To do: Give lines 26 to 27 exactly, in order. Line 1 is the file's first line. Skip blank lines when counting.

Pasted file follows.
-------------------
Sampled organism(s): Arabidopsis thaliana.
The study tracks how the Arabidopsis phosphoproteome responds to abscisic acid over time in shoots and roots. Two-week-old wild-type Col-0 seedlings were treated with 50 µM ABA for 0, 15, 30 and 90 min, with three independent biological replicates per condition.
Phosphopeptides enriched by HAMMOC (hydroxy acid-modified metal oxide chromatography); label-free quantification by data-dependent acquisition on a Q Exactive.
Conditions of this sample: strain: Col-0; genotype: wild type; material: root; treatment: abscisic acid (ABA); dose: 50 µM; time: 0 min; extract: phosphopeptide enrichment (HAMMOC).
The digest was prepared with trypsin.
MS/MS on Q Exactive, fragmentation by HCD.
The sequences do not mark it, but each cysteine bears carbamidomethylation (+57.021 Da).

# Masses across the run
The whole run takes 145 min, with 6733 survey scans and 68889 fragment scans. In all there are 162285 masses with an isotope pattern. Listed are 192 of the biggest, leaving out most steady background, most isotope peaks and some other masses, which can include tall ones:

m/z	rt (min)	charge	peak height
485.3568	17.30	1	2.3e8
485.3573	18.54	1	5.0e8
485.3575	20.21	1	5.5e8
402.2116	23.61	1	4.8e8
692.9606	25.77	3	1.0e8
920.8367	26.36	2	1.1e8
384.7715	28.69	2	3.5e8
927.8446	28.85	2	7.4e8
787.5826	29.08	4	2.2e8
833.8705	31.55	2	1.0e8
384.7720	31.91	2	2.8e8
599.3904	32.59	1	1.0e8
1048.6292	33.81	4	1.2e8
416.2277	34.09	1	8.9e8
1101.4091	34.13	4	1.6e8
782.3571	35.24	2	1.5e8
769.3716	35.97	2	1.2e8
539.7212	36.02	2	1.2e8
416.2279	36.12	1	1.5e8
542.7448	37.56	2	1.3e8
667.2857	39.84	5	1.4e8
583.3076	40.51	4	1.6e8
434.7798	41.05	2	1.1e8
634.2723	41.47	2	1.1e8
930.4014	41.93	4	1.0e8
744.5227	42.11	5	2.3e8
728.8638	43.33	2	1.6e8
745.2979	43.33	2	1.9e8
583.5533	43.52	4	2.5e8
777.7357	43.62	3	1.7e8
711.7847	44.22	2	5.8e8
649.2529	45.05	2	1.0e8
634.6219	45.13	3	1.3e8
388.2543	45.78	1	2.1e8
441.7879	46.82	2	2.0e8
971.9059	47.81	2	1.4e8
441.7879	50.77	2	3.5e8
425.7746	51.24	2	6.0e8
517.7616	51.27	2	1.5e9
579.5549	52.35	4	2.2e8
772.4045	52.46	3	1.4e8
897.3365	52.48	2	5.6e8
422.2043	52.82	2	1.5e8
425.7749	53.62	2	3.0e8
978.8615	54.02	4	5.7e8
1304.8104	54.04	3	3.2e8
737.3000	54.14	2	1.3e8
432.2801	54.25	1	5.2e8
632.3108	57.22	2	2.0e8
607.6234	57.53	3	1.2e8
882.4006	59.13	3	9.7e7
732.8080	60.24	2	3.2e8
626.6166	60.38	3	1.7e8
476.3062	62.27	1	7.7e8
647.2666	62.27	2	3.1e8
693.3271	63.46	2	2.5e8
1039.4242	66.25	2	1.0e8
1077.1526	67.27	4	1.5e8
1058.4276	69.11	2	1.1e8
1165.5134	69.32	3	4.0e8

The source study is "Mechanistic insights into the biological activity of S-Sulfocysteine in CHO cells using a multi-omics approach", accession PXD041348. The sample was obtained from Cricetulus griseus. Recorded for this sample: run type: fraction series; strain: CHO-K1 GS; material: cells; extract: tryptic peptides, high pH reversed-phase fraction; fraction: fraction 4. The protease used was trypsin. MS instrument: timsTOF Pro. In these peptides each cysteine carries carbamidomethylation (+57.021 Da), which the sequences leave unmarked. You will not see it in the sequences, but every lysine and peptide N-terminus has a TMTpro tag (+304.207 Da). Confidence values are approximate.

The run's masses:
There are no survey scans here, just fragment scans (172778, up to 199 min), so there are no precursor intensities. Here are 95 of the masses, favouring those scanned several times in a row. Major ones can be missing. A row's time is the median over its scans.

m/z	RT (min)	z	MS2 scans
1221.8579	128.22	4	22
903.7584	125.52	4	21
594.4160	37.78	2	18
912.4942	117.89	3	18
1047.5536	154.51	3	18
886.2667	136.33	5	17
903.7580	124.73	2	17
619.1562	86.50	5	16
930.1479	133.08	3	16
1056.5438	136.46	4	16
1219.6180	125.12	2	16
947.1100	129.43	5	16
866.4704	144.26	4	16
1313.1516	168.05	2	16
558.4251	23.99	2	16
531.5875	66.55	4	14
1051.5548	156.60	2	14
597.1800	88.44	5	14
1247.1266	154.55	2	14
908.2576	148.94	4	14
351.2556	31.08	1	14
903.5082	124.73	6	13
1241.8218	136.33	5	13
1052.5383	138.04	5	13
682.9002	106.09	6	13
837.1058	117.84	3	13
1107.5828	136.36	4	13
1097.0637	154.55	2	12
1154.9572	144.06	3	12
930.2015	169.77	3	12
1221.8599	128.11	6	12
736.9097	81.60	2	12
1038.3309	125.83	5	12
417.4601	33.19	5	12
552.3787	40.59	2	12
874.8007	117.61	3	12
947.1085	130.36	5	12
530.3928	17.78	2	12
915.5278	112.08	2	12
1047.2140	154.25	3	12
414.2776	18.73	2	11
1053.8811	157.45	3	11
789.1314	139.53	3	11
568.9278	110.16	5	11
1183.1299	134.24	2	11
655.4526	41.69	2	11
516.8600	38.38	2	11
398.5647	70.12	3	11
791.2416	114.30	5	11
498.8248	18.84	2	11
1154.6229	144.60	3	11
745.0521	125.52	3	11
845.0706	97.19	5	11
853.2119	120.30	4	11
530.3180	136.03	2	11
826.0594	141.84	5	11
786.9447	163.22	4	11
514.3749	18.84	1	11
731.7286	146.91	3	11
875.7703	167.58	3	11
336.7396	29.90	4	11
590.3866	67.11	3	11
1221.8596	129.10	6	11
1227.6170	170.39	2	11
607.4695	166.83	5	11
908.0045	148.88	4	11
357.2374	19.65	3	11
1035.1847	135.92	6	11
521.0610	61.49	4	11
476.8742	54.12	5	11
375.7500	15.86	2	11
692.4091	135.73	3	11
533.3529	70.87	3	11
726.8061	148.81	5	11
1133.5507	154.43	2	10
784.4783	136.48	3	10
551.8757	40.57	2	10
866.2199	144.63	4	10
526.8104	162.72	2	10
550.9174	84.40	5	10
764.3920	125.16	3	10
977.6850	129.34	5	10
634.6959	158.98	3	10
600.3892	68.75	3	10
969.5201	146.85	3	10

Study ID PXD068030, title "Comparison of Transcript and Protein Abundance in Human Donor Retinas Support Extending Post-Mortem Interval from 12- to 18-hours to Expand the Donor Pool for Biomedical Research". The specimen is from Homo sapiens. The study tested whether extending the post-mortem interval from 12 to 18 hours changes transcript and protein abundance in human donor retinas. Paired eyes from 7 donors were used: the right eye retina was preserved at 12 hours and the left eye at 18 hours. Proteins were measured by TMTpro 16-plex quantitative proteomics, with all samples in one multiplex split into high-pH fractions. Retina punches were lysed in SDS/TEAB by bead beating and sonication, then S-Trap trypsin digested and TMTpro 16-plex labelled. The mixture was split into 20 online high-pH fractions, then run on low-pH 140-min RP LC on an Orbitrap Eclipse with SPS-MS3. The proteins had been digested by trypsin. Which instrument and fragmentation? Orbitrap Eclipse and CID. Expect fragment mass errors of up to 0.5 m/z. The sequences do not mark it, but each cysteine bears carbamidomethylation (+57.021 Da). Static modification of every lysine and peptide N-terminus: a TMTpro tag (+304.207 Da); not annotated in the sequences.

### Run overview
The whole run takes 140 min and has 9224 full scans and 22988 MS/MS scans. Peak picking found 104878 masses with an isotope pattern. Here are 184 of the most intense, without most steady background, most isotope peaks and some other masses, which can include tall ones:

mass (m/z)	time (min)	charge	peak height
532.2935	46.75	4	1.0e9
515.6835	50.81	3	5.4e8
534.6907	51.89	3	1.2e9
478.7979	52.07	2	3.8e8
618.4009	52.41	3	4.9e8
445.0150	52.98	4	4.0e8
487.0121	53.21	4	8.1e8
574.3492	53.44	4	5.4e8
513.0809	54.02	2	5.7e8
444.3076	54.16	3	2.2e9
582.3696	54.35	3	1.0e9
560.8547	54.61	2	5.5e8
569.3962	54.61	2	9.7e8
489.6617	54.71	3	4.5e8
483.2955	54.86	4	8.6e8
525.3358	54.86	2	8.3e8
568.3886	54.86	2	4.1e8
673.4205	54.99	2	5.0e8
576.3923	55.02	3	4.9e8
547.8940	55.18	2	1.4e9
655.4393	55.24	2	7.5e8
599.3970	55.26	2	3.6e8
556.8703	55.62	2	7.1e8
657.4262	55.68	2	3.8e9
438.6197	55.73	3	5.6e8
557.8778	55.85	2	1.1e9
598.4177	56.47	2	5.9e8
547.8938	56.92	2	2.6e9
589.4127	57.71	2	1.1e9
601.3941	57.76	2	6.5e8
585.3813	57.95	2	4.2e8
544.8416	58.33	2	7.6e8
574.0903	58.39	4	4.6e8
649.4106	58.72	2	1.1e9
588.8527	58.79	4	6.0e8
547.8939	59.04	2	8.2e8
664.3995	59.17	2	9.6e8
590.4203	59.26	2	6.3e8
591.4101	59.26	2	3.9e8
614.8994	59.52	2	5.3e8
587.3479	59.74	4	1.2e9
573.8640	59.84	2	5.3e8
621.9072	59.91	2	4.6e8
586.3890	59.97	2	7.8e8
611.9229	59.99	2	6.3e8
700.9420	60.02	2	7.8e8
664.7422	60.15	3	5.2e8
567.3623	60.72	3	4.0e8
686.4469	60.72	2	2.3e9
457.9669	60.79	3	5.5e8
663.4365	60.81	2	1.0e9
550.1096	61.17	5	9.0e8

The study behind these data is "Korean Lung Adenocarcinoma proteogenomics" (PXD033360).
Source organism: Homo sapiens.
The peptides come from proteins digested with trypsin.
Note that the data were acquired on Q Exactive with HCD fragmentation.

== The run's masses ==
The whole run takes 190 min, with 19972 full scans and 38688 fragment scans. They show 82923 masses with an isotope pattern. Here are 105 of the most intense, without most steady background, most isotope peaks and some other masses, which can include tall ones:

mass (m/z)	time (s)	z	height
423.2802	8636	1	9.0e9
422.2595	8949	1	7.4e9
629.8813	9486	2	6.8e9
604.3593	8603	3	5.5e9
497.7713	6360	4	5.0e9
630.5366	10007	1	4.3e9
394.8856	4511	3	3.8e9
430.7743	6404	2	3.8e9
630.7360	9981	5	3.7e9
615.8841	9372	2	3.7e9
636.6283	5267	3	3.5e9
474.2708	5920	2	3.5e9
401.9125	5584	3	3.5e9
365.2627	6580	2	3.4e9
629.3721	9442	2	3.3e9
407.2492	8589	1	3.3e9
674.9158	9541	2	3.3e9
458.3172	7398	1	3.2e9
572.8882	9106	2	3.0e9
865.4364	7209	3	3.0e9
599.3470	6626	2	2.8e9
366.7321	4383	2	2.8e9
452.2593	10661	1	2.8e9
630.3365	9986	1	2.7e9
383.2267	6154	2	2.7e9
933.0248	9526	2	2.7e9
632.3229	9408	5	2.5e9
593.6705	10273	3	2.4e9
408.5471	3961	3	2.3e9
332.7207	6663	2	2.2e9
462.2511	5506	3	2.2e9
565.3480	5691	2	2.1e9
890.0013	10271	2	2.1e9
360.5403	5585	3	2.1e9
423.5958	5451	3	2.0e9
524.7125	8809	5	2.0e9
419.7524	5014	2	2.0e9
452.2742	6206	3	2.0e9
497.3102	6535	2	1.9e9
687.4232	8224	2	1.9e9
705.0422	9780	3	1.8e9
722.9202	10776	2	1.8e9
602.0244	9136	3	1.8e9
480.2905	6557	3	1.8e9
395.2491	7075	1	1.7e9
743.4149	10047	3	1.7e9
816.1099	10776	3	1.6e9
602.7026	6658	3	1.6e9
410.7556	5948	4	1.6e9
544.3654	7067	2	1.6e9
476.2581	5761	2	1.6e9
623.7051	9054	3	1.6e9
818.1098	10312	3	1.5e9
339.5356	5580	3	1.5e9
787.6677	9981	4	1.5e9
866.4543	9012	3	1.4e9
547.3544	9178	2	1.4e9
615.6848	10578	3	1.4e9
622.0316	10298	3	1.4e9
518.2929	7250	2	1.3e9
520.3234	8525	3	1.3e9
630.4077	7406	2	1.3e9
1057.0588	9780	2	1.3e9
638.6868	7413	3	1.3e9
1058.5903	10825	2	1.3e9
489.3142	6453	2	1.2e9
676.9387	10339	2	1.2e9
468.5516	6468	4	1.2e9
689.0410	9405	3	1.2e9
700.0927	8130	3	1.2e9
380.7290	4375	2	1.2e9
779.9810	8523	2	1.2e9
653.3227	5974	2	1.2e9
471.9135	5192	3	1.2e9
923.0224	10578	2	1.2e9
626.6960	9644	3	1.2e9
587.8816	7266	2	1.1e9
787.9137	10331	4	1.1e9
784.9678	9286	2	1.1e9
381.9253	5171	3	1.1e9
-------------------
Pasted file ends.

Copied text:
782.3571	35.24	2	1.5e8
769.3716	35.97	2	1.2e8